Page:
The Covid-19 pandemic has been an unprecedented situation that has tested local public health systems to the extreme for more than a year. Directors of public health (DsPH) in particular have had a unique viewpoint and have been at the forefront of making complex decisions about their local populations. In this research (supported by the Health Foundation), we undertook 58 interviews with DsPH and other leaders working at local, regional and national levels. We found DsPH have played a crucial role in leading the local response to Covid-19. They have been responsible for a wide range of health protection activities from testing in the community, to facilitating the uptake of the vaccine, to planning for the availability of food and emotional support for local people. The report highlights key learning from the experiences of DsPH to build a picture of what has happened over the past year and what is important for a strong public health response to the recovery from the pandemic and any future public health emergencies. Our study highlighted two key aspects to directors’ involvement in responding to Covid-19. First was their formal role in the local public health system; they helped guide and shape the response within regional and local emergency structures and committees. And second was the striking role that DsPH played more broadly in engaging local communities, facilitating vital social support and acting as a linchpin within the broader response. The challenges they faced included workforce shortages within public health teams and not being properly engaged by central government regarding major elements of the overall response to Covid-19; key enablers were the ability to exploit existing relationships as well as directors’ ability to build new connections, and to bring people together from different parts of the system.

Last updated on hub: 03 November 2021

Caring from a distance: what can we learn from carers' experiences of using new and familiar ways to stay in touch with family and friends in care homes during COVID-19?

University of Hull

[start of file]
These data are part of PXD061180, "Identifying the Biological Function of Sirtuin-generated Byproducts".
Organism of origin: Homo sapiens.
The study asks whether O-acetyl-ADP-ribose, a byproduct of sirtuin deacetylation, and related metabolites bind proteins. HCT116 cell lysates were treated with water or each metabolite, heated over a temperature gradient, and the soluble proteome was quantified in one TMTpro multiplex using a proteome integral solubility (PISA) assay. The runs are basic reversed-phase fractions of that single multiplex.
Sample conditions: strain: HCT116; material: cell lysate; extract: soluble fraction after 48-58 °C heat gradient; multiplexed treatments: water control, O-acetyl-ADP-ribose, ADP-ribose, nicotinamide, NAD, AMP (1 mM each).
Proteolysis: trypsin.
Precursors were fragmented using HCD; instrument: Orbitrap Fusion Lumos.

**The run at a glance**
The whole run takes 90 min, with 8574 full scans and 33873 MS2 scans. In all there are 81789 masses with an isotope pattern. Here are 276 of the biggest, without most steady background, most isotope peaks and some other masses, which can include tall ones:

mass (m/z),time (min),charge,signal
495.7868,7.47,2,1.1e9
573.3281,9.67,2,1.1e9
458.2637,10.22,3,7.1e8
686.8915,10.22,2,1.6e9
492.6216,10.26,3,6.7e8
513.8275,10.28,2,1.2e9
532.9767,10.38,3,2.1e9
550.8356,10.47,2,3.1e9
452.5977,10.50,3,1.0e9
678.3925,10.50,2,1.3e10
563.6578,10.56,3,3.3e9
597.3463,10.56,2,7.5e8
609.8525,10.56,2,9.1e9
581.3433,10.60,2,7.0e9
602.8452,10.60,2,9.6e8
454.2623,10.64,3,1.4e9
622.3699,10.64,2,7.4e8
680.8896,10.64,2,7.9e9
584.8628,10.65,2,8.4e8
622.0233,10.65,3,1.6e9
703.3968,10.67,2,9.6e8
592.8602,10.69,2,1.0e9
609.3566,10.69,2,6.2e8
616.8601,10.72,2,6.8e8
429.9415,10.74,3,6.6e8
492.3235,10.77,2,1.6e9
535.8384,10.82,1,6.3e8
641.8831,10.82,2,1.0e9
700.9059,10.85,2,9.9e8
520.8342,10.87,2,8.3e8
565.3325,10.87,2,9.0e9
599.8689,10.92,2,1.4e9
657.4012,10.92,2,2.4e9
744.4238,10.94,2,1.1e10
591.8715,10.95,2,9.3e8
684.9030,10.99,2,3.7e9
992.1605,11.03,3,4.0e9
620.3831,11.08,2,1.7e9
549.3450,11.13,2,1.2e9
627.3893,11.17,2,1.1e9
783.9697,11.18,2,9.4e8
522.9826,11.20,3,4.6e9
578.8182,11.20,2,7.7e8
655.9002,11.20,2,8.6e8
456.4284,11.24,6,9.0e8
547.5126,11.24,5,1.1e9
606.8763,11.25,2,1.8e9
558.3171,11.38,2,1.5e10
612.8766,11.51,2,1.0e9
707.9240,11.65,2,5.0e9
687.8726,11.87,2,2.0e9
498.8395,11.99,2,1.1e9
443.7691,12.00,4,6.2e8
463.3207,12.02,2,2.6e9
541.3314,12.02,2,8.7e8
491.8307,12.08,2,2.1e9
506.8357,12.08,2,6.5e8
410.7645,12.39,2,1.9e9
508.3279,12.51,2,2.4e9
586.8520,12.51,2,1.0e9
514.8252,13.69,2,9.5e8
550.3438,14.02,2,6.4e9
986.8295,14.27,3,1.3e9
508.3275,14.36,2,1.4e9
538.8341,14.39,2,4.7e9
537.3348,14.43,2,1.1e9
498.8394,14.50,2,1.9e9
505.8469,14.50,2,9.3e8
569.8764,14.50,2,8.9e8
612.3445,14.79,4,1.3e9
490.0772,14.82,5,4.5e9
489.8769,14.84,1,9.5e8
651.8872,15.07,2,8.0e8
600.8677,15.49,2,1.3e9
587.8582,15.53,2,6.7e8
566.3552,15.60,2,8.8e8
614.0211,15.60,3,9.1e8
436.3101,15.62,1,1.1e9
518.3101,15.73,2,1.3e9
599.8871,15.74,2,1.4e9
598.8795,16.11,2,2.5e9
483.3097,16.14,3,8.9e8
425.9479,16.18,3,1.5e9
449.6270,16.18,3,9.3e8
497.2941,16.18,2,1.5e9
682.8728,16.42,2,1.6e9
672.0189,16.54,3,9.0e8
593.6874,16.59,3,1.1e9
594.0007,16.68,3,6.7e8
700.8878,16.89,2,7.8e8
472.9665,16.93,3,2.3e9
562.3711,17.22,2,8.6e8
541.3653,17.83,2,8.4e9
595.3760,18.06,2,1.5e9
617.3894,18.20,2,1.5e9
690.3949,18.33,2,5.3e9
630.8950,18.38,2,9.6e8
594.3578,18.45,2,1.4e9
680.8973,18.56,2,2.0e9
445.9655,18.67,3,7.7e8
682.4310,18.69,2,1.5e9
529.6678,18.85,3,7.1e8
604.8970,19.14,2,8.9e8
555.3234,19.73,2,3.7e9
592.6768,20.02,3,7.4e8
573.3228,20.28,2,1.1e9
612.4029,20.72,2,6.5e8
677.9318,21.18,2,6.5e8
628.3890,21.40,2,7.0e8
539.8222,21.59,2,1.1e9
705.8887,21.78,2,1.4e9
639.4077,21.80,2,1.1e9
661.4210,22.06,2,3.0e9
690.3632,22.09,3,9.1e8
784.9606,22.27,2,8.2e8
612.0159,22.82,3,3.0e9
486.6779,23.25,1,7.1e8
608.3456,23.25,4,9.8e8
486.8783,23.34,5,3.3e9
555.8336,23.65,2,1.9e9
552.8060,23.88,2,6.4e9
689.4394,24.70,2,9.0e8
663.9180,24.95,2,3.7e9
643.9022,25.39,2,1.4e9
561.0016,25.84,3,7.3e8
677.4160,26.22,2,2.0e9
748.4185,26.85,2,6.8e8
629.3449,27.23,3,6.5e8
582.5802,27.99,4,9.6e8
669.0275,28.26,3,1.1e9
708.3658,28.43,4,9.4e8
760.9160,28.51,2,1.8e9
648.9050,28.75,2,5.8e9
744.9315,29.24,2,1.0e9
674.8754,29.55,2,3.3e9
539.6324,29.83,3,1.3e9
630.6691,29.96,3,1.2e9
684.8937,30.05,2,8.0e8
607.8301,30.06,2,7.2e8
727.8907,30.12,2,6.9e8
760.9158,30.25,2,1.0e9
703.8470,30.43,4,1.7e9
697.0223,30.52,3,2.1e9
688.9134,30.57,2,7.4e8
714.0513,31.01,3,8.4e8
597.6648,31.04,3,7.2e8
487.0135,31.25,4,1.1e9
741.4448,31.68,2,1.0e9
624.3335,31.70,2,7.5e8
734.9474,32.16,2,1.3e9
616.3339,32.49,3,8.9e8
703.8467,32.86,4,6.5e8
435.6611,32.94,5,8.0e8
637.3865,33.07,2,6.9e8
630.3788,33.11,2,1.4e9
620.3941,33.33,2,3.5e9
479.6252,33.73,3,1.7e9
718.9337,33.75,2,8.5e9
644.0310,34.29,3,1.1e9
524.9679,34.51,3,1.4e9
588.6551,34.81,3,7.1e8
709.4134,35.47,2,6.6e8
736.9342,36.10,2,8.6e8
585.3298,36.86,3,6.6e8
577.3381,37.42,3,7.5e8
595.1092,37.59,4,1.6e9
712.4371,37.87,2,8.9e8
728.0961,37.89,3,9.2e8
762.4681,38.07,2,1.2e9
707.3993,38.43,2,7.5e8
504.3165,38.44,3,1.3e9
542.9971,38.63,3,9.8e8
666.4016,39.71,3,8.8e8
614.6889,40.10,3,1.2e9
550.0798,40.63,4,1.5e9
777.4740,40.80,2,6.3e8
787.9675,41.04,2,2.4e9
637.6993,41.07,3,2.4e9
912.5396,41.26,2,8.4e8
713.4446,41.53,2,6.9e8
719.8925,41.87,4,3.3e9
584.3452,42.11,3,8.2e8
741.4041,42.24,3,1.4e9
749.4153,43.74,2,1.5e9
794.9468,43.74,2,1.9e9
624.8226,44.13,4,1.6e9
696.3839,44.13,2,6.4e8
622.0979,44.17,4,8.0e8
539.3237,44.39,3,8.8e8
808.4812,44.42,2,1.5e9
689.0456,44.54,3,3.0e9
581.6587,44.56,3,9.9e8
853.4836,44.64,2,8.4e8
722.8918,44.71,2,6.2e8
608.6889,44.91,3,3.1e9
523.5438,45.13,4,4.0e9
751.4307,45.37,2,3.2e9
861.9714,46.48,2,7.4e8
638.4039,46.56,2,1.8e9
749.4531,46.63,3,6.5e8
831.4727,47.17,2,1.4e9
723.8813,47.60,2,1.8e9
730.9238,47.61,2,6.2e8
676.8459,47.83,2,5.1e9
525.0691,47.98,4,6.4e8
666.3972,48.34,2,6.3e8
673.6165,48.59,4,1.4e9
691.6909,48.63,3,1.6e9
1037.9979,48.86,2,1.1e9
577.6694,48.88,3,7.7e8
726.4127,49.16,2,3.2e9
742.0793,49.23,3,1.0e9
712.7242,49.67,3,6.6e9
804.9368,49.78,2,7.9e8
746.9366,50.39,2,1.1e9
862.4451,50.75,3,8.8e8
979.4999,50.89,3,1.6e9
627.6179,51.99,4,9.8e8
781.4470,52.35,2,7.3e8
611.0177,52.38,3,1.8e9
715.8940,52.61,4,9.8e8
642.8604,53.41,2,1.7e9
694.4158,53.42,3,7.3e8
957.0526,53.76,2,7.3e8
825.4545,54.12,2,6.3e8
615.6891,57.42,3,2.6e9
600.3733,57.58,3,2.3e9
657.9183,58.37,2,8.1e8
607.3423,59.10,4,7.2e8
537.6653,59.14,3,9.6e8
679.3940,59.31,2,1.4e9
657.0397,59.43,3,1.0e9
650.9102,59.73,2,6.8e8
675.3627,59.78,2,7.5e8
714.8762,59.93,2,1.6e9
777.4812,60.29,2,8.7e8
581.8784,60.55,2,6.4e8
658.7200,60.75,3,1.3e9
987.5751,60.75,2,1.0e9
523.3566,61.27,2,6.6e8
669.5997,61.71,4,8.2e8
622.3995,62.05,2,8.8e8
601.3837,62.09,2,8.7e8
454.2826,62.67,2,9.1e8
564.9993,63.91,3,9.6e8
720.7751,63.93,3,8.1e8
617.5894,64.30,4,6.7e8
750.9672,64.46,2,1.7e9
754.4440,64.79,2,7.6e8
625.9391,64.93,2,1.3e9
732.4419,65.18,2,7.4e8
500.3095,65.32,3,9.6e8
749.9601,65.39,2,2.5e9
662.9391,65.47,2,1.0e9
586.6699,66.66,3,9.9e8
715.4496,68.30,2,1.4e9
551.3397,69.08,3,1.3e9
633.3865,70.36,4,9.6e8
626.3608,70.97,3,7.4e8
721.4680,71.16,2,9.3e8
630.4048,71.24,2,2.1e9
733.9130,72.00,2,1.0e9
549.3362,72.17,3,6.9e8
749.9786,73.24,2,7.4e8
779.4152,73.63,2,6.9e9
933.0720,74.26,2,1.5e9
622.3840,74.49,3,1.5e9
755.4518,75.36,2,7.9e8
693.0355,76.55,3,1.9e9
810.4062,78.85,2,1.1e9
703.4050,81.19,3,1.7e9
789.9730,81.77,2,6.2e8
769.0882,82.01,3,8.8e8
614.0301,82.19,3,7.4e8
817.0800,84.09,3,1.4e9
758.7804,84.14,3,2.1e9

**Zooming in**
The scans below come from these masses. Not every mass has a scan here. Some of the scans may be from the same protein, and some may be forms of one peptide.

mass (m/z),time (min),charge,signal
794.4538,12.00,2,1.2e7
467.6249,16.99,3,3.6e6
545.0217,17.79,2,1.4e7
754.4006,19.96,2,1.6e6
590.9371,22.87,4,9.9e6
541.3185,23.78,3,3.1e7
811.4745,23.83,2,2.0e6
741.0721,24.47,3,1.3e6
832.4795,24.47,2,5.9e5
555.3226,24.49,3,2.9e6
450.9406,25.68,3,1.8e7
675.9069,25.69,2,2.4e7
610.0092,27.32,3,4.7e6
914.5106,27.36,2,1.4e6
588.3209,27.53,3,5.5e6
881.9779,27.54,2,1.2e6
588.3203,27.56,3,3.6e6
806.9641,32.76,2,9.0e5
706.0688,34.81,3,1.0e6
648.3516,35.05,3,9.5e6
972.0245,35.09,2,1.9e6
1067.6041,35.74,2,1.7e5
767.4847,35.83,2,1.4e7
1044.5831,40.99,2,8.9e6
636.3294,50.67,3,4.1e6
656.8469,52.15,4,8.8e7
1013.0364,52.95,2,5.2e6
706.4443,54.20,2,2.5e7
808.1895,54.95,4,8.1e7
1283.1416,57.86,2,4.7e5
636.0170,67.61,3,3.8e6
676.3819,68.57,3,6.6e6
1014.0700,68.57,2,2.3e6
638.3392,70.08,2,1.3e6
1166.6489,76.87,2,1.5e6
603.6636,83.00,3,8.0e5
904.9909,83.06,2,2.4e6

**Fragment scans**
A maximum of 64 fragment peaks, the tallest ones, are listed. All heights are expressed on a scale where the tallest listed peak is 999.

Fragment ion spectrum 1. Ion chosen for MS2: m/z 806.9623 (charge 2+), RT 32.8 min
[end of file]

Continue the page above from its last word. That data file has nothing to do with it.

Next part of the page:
This study explored the experiences of families and friends of care home residents during the closure of care homes during the COVID-19 pandemic, with a specific focus on how they worked to maintain contact with their relative/friend, the approaches which worked well as well as those which were unsuccessful. Keeping in touch with people in care homes can be important both for family carers/friends and care home residents. Throughout the pandemic, carers, residents and care homes have tried new ways of keeping in touch. Different strategies for keeping in touch were discussed by carers. These included new ways of being in contact (for example, using technology), as well as more familiar ways (such as the phone and post). All of the methods worked really well for some people, and were unsuccessful and distressing for others. A key message from this research is that there is no single ‘best’ way to keep in touch from a distance. Instead, it is important to find the right method for the resident and their carer. This is often referred to as having a personalised approach; this should be part of residents’ care plans, and reviewed and updated regularly. It was clear from the findings that keeping in touch from a distance was very challenging for some care home residents, and it had not always been possible to find good ways of managing this for everyone. The research also highlighted the importance of support from staff and managers for keeping in touch alongside care homes having good resources, such as access to technologies and good internet connections, as well as having other ‘low-tech’ resources available, such as adapted phones which can be used by people with sensory impairments or physical disabilities.